Oberlin students remained active in service projects within Lorain County and supportive of civil rights activities going on across the country. Had Vietnam not taken much of activists’ energies, it is likely that they would have devoted their time to grassroots work in poor northern communities to an even greater extent. In May 1967, the campus SDS sponsored a conference on poverty. According to Jack Hill, “That was . . . in keeping with the interest in poor neighborhoods, interest in anti-poverty organizing that was going on at that time.”
One event that symbolized this shift in attitude at Oberlin was a trip South over the 1965-1966 winter break. Klansmen shot at a group of Oberlin students, and the students shot back. Members of the Southern community had armed the students for self-defense. Students no longer believed that nonviolence would solve the problems of Southern (or Northern) African Americans. Bernie Mayer, who was one of the students in the group who shot back, recalled this transition:
One of the most painful manifestations of that was at the time that Martin Luther King was assassinated . . . There was a big assembly and there was one guy whose father had actually been an associate of Martin Luther King, but it was a white guy. And he spoke and he was obviously very moved. And then there was basically a black woman who got up there and said look, he had it wrong . . . She criticized his nonviolence, she criticized his willingness to work with whites.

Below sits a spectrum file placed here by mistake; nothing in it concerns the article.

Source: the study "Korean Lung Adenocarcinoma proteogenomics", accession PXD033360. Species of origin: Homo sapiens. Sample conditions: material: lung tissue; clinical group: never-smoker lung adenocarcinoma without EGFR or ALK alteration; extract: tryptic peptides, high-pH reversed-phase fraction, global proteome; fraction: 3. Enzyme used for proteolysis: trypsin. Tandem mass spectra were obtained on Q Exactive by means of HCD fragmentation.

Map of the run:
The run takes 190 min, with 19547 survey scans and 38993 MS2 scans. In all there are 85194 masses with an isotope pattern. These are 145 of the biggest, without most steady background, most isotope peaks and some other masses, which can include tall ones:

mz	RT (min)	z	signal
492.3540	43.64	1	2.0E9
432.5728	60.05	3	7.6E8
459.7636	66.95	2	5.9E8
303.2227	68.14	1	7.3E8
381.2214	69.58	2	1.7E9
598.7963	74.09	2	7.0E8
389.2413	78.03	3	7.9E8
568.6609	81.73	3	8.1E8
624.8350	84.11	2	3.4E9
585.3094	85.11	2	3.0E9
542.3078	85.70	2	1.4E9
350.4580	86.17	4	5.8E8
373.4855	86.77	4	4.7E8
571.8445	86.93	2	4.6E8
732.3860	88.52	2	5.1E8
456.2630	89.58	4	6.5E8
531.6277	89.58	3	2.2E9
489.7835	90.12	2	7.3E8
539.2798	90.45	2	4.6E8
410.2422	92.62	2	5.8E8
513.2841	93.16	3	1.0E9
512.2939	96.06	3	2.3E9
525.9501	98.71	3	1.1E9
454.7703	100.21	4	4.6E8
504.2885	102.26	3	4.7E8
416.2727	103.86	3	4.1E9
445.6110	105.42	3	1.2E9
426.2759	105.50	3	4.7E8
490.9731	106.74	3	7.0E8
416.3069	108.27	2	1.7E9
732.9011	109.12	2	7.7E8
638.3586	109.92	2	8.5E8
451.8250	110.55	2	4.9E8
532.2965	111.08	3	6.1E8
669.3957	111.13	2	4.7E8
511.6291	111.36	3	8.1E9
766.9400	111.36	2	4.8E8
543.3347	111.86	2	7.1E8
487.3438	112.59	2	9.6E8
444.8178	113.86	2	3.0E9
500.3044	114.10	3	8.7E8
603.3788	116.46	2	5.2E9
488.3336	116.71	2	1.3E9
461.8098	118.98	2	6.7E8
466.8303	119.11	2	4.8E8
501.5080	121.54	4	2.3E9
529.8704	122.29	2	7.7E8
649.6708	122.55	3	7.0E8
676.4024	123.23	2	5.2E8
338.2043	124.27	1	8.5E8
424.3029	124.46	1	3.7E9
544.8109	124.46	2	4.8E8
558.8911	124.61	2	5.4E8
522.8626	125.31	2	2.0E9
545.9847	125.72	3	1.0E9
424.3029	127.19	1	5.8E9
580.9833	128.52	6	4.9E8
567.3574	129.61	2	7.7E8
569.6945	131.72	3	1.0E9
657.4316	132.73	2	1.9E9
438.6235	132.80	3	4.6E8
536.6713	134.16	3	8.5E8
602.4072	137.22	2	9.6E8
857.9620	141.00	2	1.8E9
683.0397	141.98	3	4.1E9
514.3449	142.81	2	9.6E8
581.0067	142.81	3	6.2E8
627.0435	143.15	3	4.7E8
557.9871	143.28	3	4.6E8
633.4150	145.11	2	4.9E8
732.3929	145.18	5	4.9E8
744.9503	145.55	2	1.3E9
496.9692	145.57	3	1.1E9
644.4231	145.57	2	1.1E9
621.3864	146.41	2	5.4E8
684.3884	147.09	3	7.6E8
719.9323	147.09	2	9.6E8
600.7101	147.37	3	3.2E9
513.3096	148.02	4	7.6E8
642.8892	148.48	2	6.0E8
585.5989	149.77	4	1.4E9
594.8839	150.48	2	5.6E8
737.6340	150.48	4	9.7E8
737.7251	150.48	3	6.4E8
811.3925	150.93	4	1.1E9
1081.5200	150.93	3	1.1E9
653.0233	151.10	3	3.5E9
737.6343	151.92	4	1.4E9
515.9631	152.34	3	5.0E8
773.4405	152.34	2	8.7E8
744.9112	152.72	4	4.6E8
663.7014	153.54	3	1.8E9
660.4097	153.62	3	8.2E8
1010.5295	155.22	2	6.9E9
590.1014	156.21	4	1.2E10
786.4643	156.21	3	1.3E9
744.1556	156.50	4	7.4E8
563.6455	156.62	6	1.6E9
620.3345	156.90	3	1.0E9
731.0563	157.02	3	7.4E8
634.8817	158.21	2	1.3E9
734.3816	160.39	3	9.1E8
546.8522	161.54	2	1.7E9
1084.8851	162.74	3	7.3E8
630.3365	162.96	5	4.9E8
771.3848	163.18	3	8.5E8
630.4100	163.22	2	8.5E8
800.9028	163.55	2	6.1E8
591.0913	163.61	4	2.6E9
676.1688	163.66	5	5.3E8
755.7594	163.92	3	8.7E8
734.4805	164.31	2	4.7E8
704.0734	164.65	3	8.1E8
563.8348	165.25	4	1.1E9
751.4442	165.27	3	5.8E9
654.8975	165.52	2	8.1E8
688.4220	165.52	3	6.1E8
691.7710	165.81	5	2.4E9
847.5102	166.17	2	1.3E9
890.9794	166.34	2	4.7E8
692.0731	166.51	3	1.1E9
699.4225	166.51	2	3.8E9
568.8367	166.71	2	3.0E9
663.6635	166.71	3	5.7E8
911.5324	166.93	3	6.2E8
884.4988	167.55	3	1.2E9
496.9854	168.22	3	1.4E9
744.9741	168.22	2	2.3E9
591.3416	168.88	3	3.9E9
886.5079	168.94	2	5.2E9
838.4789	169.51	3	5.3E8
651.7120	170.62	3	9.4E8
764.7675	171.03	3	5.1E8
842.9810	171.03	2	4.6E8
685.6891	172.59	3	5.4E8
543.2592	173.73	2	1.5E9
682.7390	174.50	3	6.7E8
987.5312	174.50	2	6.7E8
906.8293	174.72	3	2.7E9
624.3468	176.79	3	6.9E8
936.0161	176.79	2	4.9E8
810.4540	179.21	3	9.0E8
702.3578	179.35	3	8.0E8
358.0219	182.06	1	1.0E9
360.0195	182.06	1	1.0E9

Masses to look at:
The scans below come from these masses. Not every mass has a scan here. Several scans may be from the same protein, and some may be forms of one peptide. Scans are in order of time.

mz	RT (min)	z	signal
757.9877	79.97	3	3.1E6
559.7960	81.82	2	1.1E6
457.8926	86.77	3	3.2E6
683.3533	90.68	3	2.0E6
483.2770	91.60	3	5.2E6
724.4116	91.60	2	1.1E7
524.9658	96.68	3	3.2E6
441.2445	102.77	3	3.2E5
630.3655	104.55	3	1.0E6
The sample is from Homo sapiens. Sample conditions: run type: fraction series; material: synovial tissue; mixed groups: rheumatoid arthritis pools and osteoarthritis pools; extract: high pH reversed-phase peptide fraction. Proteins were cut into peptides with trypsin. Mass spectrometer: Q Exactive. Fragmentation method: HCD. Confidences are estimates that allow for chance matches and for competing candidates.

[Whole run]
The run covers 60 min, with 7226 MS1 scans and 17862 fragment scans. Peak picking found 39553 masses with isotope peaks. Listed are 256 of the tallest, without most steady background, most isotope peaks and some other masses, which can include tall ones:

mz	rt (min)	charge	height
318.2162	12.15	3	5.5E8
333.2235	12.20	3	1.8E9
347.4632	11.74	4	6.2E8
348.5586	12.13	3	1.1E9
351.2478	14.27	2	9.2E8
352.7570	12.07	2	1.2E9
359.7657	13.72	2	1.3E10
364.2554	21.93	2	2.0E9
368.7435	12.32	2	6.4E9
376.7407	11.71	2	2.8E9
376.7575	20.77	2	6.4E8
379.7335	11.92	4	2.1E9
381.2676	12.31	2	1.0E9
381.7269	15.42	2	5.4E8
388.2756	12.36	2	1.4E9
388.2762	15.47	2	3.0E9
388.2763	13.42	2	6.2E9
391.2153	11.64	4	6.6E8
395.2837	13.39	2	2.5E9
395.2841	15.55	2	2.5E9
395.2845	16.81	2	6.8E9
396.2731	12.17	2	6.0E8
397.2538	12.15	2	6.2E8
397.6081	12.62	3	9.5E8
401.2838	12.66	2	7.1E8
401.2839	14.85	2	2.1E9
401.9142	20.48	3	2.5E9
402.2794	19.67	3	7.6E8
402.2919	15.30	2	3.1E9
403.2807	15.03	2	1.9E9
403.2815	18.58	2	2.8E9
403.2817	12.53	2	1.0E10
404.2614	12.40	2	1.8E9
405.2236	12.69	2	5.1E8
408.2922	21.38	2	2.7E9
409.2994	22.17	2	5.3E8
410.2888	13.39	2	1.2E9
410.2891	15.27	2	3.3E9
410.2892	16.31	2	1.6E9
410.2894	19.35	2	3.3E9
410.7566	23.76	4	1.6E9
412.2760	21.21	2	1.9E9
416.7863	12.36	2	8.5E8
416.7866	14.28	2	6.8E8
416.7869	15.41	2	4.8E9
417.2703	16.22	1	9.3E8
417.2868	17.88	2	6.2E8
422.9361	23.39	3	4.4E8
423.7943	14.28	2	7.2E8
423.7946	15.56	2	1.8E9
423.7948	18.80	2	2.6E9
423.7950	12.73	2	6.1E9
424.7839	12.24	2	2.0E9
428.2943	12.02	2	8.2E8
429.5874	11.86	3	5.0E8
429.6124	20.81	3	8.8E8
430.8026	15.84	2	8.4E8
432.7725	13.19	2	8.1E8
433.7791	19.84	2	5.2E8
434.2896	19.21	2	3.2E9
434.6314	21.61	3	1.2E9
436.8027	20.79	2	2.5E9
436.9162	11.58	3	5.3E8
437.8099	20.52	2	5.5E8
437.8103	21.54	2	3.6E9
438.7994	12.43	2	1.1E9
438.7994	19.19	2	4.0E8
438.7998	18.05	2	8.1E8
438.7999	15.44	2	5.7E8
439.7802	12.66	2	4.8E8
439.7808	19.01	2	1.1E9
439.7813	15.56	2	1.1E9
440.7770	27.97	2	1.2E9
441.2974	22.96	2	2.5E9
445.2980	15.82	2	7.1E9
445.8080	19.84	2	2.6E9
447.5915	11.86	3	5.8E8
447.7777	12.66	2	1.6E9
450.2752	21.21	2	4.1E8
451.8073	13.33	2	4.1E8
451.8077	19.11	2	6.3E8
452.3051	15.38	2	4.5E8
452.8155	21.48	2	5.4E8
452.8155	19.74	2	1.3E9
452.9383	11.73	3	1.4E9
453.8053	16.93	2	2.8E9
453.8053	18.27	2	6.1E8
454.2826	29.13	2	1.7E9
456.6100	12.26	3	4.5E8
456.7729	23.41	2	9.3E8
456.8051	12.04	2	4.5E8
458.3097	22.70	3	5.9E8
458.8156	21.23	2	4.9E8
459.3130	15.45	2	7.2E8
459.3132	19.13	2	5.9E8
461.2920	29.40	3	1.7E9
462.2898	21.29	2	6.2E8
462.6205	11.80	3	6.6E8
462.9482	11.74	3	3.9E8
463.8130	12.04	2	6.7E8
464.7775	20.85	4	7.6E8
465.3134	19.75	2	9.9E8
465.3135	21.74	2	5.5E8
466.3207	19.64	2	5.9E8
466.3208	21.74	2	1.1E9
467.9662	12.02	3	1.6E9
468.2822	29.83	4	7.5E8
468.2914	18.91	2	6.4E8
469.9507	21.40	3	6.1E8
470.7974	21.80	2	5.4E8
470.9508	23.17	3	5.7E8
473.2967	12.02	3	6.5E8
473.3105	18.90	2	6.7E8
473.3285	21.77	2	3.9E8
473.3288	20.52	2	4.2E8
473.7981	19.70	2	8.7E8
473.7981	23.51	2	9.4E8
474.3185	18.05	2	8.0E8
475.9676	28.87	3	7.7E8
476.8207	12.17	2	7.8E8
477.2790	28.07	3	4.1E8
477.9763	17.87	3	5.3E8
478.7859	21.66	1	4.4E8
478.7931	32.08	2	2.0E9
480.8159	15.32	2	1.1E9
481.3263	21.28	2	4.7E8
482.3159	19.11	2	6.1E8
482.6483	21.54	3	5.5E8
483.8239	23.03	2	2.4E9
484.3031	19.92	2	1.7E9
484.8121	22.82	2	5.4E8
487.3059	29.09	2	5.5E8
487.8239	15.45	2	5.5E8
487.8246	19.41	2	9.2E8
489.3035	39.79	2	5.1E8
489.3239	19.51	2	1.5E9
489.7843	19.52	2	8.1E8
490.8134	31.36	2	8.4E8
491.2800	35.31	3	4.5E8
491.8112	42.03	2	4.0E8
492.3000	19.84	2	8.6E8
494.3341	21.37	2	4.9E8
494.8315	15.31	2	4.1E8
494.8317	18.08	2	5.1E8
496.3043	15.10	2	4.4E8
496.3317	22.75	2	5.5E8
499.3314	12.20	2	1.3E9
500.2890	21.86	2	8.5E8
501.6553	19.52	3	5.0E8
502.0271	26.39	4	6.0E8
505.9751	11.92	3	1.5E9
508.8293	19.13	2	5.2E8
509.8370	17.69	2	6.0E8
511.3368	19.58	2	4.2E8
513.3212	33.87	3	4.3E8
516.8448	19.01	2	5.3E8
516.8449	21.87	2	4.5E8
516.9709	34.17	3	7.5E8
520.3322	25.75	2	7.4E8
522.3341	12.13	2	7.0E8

The shift of the movement toward black power was painful to some Oberlin students, but to many others it was understandable. It came directly from the ideas of community control that students had been talking about for years. In the years to come, as black students at Oberlin took on more leadership, black power came to be even more influential in ideas of community and student power at Oberlin.
At the same time the move toward black power was the end of the ideal of the Beloved Community. Accepting this new direction of the civil rights movement meant that the hope for that goal essentially had to be abandoned. To many Oberlin students who had deeply believed in the Beloved Community, this was extremely disappointing. Now the greatest hope for “black and white together” was to be found in occasional alliances between two entirely separate groups. The black power movement rejected the idea that one integrated community was possible or even desirable. At the same time a strong African American community was seen as essential. This shift from one community to separate communities was something that would affect Oberlin students deeply in their understanding of the concept.